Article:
________________ CM . . . . Volume XIII Number 5 . . . .October 27, 2006


Jeremy in the Underworld. (Orca Echoes).

Becky Citra. Illustrated by Jessica Milne.
Victoria, BC: Orca, 2006.
63 pp., pbk., $6.95.
ISBN 1-55143-466-0.

Subject Headings:
Mythology, Greek-Juvenile fiction.
Time travel-Juvenile fiction.
Hades (Greek deity)-Juvenile fiction.

Grades 2-4 / Ages 7-9.

Review by Lisa O'Hara.

*** /4



In Jeremy in the Underworld, Becky Citra continues the series started in Jeremy and the Enchanted Theater. Mr. Magnus, the owner of the theater, has been staging plays based on Greek myths, but Zeus has put a curse on the theater because he says that Mr. Magnus is ruining the plays by mixing things up and changing the endings. Jeremy travelled through time to talk to Zeus who gave Jeremy three scrolls with three riddles and said he would lift the curse when the riddles were solved. In this book, Jeremy has another adventure in the Enchanted Theater when he travels to Hades to solve the first riddle.

      In attempting to solve the first riddle, Jeremy and Aristotle, the cat, are sent to Hades where Jeremy, as well as solve the riddle, must do five brave things in order to get back to the present. In his travels through Hades. Jeremy meets the Ferryman, the three-headed dog, the seven sisters, Sisyphus, Hercules and Persephone, all the while avoiding Hades himself.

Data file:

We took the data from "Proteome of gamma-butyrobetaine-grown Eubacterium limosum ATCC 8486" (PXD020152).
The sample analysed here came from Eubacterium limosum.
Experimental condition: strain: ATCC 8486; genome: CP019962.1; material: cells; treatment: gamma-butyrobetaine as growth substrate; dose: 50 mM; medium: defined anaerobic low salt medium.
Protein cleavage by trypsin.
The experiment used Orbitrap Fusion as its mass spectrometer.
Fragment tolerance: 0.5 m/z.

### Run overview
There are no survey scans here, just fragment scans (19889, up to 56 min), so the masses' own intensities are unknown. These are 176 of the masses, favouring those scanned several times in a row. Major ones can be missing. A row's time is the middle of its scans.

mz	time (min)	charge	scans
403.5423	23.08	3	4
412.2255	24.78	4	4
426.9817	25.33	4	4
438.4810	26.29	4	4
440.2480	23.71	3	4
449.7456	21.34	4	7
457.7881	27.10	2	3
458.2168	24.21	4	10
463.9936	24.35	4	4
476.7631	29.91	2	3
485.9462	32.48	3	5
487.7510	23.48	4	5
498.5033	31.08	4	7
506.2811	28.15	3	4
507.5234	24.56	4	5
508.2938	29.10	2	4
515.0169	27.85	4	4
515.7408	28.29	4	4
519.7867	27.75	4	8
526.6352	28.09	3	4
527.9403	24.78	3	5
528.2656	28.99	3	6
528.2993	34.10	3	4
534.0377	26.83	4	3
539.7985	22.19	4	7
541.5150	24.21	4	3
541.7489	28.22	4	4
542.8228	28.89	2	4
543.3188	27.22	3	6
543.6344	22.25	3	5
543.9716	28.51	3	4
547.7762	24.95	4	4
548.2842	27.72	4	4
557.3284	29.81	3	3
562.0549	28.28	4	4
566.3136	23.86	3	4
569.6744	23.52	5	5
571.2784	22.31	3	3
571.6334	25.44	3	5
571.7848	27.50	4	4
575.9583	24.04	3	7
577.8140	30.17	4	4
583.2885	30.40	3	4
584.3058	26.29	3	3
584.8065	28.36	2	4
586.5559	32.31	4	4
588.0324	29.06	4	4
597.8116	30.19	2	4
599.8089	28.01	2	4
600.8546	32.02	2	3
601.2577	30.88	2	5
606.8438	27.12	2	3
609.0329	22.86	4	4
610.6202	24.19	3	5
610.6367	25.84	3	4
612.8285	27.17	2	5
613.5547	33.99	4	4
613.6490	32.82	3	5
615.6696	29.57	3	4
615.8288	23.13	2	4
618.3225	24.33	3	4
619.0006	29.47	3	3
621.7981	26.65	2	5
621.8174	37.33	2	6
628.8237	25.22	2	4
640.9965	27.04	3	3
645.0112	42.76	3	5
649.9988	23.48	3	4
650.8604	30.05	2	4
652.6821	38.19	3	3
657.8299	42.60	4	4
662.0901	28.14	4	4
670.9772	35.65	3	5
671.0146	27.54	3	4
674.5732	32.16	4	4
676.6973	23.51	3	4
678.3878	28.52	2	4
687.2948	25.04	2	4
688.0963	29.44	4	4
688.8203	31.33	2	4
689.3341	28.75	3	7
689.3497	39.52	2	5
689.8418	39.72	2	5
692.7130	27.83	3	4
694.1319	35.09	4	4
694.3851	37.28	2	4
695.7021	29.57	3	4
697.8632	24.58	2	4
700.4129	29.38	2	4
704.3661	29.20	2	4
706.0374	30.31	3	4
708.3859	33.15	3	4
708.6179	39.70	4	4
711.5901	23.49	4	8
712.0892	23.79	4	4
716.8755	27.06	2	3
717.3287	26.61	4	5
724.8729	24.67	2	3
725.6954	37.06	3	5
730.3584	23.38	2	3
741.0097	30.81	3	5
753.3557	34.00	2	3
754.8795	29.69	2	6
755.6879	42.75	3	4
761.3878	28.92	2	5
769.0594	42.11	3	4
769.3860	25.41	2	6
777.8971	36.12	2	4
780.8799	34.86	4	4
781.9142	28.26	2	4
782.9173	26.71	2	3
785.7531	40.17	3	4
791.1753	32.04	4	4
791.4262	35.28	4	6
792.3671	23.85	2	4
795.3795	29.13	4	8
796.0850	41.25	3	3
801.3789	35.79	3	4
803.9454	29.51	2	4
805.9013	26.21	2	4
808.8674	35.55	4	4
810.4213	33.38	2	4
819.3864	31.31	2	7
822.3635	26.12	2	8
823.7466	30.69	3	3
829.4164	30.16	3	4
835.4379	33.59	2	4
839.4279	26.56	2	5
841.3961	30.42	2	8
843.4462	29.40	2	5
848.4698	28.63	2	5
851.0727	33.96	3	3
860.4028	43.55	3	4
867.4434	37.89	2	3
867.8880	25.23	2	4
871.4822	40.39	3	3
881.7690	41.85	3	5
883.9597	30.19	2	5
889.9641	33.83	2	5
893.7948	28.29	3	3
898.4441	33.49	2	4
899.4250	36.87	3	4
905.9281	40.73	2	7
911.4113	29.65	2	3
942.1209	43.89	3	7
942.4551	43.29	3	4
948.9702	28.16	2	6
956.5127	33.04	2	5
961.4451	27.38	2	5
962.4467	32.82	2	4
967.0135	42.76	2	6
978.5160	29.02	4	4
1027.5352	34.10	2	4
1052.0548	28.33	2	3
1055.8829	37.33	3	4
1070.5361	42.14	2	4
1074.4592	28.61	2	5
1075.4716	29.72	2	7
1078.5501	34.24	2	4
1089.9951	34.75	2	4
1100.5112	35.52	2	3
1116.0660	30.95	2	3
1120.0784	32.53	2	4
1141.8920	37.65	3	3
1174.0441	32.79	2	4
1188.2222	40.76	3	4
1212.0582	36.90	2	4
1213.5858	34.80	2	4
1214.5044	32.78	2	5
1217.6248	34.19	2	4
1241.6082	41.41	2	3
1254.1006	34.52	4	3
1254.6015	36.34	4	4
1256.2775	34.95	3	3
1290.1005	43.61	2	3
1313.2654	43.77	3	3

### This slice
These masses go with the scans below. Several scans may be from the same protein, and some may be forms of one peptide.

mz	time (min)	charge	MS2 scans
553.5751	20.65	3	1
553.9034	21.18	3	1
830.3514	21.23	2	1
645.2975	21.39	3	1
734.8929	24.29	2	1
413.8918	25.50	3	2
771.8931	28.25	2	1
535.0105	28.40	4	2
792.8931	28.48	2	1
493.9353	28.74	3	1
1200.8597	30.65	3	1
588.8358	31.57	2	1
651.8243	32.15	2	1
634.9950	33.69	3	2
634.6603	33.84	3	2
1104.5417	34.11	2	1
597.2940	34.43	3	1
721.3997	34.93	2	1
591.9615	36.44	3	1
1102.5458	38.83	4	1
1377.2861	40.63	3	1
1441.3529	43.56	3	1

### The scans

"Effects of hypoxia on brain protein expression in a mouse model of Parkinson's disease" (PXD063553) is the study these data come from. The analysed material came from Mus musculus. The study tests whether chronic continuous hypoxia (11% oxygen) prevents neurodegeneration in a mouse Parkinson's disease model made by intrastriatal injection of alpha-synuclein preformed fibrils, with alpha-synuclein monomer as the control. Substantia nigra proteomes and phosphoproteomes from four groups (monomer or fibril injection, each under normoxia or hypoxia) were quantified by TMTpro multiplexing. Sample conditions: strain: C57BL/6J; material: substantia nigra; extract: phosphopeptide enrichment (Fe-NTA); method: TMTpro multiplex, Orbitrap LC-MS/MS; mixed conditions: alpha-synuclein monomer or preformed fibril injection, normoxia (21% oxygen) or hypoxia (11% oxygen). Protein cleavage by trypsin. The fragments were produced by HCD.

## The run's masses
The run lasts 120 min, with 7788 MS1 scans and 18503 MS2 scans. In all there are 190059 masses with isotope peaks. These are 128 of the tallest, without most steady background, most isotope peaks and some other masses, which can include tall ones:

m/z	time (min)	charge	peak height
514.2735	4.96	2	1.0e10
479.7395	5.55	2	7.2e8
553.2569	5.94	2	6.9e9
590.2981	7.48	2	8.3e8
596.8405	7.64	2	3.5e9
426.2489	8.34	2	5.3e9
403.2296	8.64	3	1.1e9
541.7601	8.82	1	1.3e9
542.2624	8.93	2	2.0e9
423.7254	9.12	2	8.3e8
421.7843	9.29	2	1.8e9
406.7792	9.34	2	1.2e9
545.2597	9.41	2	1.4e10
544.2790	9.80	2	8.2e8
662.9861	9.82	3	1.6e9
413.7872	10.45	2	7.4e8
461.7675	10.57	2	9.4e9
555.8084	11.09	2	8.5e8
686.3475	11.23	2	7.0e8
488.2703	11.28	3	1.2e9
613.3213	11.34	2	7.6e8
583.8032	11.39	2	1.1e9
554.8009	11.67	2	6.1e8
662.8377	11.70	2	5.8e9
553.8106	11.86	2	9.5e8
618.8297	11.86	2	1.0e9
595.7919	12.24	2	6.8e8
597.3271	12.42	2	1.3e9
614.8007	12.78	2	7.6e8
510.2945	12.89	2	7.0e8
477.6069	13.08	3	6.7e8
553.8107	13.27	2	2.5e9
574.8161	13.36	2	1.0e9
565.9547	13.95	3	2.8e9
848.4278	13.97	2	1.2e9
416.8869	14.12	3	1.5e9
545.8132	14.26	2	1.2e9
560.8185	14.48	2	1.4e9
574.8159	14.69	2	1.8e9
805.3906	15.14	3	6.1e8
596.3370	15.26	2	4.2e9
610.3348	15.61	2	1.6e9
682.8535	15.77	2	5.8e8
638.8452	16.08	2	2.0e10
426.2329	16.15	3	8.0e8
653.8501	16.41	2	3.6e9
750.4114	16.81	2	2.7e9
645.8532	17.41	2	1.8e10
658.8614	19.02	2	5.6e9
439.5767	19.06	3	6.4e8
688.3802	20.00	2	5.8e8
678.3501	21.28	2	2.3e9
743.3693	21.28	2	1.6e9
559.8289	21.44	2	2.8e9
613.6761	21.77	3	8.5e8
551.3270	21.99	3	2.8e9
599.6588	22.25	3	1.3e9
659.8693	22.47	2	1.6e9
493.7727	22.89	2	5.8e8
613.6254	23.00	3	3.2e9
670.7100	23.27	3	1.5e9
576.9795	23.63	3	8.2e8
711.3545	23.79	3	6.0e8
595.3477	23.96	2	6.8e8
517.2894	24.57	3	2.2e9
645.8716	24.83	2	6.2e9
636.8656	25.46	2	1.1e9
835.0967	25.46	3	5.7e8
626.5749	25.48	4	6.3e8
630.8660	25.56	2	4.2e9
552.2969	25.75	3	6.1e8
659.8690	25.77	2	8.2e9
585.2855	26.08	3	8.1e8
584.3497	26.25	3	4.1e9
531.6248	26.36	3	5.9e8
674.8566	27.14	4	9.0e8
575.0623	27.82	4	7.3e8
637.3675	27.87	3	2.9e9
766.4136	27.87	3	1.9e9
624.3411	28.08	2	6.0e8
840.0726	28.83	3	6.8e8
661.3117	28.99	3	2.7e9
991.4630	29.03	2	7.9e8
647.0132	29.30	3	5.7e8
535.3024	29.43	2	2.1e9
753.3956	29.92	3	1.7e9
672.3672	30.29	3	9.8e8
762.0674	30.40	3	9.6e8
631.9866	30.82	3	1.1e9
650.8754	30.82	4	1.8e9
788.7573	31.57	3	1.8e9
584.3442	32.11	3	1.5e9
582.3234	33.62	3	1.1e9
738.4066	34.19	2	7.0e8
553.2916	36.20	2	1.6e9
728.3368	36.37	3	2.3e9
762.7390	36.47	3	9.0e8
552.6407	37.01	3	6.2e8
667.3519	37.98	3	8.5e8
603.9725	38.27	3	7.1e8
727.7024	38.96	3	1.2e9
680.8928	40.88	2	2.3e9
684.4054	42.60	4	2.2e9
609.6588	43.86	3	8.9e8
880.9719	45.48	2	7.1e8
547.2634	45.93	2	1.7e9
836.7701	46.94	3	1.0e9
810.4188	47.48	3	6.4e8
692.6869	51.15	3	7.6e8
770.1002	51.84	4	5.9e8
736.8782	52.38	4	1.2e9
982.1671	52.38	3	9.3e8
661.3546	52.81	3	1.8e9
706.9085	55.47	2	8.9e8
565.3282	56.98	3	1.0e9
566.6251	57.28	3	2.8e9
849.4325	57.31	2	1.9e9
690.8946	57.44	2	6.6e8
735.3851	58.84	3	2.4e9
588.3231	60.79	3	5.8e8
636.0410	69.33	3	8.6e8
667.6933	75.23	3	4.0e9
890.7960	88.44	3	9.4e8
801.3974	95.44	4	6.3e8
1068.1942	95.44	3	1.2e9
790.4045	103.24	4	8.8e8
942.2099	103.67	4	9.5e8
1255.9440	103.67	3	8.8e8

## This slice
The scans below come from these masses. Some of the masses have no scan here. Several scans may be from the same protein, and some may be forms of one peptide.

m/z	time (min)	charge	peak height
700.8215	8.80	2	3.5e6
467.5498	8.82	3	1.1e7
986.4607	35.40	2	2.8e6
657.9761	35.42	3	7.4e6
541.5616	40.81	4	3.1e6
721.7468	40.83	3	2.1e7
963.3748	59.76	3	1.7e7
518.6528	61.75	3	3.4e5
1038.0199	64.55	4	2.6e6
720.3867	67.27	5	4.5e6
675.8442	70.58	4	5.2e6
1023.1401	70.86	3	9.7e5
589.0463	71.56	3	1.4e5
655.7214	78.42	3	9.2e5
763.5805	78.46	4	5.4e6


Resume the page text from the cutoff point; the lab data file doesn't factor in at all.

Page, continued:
The horse blew steam from their nostrils. They stamped their feet. Hades scanned the silent crowd. "I'm looking for a boy and an orange cat!" he roared.

A huge man with big shoulders stepped in front of Jeremy and Aristotle. It was Hercules! "We haven't seen them," he called back.

Jeremy held his breath. The heroes murmured in agreement. "Hercules is right. We haven't seen them," they shouted.

Hades glowered. He whipped the horses and spun the chariot around. He disappeared up the road in a thunder of galloping hooves.

"Thanks, Hercules," said Jeremy.

"I like to help a friend," said Hercules.

internal art     This book might spark an interest in Greek myths for children since the book touches on many of the myths involving Hades. Jeremy takes a 21st century view of the characters in Greek mythology and solves some of the problems of those condemned to toil in Hades as some of his brave deeds. He also encounters the Pool of Forgetfulness and the pomegranate tree that caused Persephone's downfall. If children aren't interested in Greek myths, this is still a good story that will teach them a bit about mythology anyway.

      Jessica Milne's black and white illustrations add to the story and make some of the mythology more understandable, an example being the picture of Hades that she draws to accompany the excerpt above. The book consists of a dozen 3- or 4-page chapters, each with an illustration making it a good early reader for children.


Lisa O'Hara is a mother of three and librarian in Winnipeg, MB.

To comment on this title or this review, send mail to cm@umanitoba.ca.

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